|Publication number||US2902396 A|
|Publication date||Sep 1, 1959|
|Filing date||Aug 28, 1956|
|Priority date||Aug 28, 1956|
|Publication number||US 2902396 A, US 2902396A, US-A-2902396, US2902396 A, US2902396A|
|Inventors||Julian L Reynolds|
|Original Assignee||Julian L Reynolds|
|Export Citation||BiBTeX, EndNote, RefMan|
|Patent Citations (7), Referenced by (33), Classifications (18)|
|External Links: USPTO, USPTO Assignment, Espacenet|
Sept. 1, 1959 J. L. REYNOLDS LAMINATE FOR WRAPPING PRECOOKED FROZEN FOOD Filed Aug. 28, 1956 "Hum.
IN VENTOR JULIA/V L. REYNOLDS BY SMYMIZZS & Swms ATTORNEYS Patented Sept. 1, 1959 ice LAMINATE FOR WRAPPING PRECOOKED FROZEN FOOD Julian L Reynolds, Richmond, Va. Application August 28, 1956, Serial No. 606,739
6 Claims. (Cl. 154-50) The present invention relates to food processing and more particularly to the packaging of precooked foodstuffs in flexible containers to admit of temporary storage preliminary to reconstitution thereof for ultimate con sumption. This application is a continuation-in-part of my copending application Serial No. 335,323 as filed on February 5, 1953, now abandoned.
Rapid developments in the quick freezing of fruits, vegetables and meats have made many seasonal foodstuffs available throughout the year and have reduced materially handling losses. The vegetable and animal products can be processed rapidly at the time of their maximum development of flavor, growth, color, yield and the like with a minimum loss in quality and food values. In many instances, however, the conventional packaging methods fail to meet the high standards necessary for adequate protection of the packaged foods during storage and handling, while the thawing and subsequent cooking of the frozen foods results in an unnecessary destruction of their alimentary values. Additionally, conventional packaging methods entail standardization of container sizes which frequently fail to meet consumer demands.
It is an object of the present invention to provide a method of packaging precooked foodstuffs in flexible containers adapted for intermediate storage pending reconstitution thereof for ultimate consumption.
A further object of my invention is to provide. a packaged, precooked foodstuff which after being stored in frozen condition may be reconstituted for ultimate consumption while retained in the original package.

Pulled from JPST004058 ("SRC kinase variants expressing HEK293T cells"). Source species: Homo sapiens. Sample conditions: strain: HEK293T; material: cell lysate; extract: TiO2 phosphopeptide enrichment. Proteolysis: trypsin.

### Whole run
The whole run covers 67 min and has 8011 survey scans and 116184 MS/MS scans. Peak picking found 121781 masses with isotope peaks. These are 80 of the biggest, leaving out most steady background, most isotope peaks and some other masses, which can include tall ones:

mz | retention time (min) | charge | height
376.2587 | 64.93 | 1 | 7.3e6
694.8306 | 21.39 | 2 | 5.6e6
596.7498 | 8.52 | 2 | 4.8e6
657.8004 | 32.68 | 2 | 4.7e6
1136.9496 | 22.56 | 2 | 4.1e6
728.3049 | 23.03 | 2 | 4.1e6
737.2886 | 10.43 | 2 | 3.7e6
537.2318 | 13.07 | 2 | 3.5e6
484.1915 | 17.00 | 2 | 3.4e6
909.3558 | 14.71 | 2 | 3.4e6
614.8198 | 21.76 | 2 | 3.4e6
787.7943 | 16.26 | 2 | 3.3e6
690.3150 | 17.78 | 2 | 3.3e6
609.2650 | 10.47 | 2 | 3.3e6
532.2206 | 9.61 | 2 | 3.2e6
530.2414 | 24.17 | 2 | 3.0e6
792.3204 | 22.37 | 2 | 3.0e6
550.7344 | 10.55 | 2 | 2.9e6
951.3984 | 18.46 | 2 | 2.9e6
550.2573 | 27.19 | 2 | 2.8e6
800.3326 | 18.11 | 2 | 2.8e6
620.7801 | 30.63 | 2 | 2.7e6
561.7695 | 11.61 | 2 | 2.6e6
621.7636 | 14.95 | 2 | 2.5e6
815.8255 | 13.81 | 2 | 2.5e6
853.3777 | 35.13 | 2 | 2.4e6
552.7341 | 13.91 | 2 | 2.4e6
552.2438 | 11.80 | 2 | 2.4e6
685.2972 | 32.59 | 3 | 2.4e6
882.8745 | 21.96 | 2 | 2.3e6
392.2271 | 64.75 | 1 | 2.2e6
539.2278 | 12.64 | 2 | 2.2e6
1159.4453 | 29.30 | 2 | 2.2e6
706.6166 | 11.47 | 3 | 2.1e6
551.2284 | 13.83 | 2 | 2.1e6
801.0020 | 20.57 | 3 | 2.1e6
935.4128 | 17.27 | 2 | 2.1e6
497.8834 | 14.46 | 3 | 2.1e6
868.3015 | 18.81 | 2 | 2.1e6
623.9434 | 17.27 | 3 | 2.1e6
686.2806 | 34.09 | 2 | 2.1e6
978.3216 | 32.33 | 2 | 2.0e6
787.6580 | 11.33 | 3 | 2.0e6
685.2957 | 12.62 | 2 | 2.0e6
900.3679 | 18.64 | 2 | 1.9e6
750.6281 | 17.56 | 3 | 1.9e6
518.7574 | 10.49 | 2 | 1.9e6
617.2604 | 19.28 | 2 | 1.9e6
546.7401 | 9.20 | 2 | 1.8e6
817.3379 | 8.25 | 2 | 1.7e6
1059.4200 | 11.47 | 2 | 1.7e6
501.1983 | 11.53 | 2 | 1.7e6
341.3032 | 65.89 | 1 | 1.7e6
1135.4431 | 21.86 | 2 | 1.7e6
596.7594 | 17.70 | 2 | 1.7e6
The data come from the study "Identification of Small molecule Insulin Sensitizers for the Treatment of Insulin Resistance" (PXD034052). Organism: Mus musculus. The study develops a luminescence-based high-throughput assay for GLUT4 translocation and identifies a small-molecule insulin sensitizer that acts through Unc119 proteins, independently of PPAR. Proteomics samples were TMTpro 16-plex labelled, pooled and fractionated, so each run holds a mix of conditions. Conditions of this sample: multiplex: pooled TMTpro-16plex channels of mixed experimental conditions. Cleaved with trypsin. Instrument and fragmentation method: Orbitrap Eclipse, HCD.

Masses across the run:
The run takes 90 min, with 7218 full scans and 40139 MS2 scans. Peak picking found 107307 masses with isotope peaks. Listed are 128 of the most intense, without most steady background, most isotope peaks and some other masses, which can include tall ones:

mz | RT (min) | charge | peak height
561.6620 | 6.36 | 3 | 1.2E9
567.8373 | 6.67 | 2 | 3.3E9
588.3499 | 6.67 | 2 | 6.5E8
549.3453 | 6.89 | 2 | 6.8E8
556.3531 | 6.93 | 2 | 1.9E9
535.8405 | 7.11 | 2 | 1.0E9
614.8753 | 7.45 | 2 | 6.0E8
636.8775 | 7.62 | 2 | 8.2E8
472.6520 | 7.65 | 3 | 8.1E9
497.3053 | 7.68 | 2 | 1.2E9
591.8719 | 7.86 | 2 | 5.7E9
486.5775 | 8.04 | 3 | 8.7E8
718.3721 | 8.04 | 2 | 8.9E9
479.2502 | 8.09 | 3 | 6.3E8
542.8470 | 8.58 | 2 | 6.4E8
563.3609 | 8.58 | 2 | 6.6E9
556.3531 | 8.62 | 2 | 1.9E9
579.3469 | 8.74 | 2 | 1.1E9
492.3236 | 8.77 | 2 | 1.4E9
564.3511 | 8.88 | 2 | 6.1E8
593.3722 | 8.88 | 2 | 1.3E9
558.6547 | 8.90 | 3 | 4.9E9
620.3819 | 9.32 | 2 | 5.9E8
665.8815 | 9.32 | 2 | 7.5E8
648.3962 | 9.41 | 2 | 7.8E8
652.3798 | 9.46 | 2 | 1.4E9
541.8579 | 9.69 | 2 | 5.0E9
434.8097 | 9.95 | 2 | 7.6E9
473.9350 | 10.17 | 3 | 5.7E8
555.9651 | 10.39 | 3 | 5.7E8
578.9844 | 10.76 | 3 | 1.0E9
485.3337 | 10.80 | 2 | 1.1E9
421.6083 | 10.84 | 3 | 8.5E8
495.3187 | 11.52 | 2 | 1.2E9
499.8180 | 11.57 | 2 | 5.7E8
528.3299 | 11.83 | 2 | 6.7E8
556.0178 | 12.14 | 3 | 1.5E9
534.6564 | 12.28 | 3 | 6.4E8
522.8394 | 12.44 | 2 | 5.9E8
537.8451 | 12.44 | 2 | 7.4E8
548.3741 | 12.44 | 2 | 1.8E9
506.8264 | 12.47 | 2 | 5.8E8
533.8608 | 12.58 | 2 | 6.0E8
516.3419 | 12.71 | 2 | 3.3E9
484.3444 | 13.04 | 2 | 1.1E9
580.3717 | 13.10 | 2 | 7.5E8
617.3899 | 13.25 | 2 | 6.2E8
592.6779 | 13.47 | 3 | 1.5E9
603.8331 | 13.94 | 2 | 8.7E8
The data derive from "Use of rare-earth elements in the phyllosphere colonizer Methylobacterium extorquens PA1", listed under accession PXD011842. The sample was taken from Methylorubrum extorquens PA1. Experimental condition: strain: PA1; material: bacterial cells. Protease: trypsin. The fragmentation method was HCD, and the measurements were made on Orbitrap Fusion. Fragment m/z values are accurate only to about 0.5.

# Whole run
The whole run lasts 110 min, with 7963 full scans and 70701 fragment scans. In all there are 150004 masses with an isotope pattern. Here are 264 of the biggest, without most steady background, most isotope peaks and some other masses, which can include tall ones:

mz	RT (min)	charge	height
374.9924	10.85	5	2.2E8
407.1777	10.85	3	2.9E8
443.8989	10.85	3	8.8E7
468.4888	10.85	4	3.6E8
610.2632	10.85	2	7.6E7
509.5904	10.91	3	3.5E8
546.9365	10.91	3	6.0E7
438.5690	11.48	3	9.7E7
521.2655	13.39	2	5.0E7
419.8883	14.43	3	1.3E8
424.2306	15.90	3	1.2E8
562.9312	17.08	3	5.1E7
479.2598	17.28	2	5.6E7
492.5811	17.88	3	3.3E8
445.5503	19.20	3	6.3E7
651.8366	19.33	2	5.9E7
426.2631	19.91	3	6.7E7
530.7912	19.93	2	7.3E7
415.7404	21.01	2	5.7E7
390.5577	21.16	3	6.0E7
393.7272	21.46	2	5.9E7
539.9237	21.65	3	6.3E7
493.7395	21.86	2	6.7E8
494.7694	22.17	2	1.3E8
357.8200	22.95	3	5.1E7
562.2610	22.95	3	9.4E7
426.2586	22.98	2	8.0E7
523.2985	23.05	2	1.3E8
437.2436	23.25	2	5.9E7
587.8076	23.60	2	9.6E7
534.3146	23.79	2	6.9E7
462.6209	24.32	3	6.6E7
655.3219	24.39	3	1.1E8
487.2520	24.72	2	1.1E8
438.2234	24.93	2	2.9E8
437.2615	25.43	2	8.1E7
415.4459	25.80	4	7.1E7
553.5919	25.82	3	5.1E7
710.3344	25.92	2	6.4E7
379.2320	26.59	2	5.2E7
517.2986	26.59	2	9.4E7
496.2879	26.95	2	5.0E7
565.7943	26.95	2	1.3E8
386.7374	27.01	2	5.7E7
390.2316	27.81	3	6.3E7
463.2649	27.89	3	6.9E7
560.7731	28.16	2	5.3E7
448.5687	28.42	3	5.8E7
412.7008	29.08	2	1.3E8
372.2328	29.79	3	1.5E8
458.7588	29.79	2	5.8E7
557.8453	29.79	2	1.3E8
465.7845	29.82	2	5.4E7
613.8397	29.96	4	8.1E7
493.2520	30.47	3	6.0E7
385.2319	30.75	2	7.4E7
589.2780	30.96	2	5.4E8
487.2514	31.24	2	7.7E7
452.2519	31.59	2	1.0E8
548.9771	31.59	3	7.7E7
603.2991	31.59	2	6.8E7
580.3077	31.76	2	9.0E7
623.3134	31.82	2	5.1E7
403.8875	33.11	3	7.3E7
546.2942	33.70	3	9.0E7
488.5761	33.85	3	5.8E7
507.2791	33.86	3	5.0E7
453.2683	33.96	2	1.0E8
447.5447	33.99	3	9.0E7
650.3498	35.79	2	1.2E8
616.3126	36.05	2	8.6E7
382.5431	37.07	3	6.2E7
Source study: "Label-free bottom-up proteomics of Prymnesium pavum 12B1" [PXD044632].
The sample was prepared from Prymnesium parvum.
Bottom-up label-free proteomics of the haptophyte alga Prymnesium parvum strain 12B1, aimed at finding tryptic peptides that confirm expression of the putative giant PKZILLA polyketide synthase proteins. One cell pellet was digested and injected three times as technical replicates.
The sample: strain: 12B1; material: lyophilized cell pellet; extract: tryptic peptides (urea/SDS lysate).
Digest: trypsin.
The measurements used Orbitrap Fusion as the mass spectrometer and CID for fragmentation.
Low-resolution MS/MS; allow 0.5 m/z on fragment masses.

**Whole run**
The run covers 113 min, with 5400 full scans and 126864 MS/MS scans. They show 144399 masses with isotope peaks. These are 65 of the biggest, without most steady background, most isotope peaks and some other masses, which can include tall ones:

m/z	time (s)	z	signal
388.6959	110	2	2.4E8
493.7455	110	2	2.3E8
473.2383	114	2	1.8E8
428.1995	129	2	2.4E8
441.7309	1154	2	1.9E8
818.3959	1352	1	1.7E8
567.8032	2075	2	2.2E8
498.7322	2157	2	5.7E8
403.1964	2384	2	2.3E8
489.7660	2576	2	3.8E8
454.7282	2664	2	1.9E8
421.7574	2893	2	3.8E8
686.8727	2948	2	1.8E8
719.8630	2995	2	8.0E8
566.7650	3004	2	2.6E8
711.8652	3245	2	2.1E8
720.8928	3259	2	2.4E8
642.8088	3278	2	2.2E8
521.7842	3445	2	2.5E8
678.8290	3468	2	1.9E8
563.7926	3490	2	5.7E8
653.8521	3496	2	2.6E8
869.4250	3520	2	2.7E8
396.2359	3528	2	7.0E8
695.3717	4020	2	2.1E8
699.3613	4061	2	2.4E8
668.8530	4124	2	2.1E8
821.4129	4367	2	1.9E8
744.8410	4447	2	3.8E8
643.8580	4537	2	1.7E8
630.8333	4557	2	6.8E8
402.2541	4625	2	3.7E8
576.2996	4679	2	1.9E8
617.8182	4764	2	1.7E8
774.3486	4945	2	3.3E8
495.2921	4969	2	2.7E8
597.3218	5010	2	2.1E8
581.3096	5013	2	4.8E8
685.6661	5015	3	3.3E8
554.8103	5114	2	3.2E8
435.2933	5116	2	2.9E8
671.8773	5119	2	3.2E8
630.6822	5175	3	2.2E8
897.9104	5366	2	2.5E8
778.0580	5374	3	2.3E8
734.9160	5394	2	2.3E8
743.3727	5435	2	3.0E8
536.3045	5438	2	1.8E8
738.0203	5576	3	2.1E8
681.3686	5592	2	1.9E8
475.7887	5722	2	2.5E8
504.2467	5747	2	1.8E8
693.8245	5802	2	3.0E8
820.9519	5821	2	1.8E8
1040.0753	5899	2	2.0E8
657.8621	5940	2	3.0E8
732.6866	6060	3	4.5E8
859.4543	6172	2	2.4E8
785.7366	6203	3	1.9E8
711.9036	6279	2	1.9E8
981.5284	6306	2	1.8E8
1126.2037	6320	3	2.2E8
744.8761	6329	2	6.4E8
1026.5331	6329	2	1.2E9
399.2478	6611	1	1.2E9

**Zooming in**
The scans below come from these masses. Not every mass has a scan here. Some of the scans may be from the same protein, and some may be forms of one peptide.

A still further object of the invention is the provision of a packaged, precooked foodstuff possessing dimensional stability and resistance to oxidation, dehydration and loss of flavor during prolonged periods of storage.
Other objects and advantages of my invention will be readily apparent from the following detailed description of certain preferred embodiments thereof when taken in conjunction with the accompanying drawing wherein:
Figure 1 is a plan view of a packaged, precooked foodstuff prepared in accordance with my inventive concept;
Figure 2 is a fragmentary sectional view thereof taken substantially alongthe line 2-.-2 of Figure 1;
Figure 2a is a fragmentary sectional view on an enlarged scale of a modified form of packaged food;
Figure 3 is a perspective view of a sheet of material from which a package for the cooked foodstuff placed thereon is to be formed;
Figure 4 is a perspective view of the fabricated package enclosing the cooked foodstufi and hermetically sealed except for a corner evacuation post; and
Figure 5 is a perspective view similar to Figure 3 except for the inclusion of a separate tray or receptacle for the cooked foodstulf to be packaged.
Briefly stated the present invention contemplates the preparation of a food product to a stage adapted for consumption, encasing the cooked food in a metallic foil envelope provided with an integrated thermoplastic resinous lining, through which an hermetic seal is possible, quick freezing the sealed package of precooked food for temporary storage and subsequently reconstituting while retained in the sealed package the foodstuff for ultimate consumption.
Referring to the drawings in which by way of illustration the foodstuff to be processed consists of an egg 10 cooked by frying until the white is firm while the yolk remains unbroken and fluid, a product normally regarded as incapable of preservation, which is encased in an enveloping wrapper composed of sheets 11 of metallic foil provided with an integrated thermoplastic resinous lining 12 such as polyethylene through which an'hermetic peripheral seal may be established as at 14. i As best shown in Figure 2a, the edge seal of the wrapping envelope or package may be strengthened and made more resistant to moisture penetration by extending the upper sheet 11 over, around and under the lower sheet 11 providing in effect a double seal with a greatly increased path for moisture vapor transmission into the enclosed space within the envelope.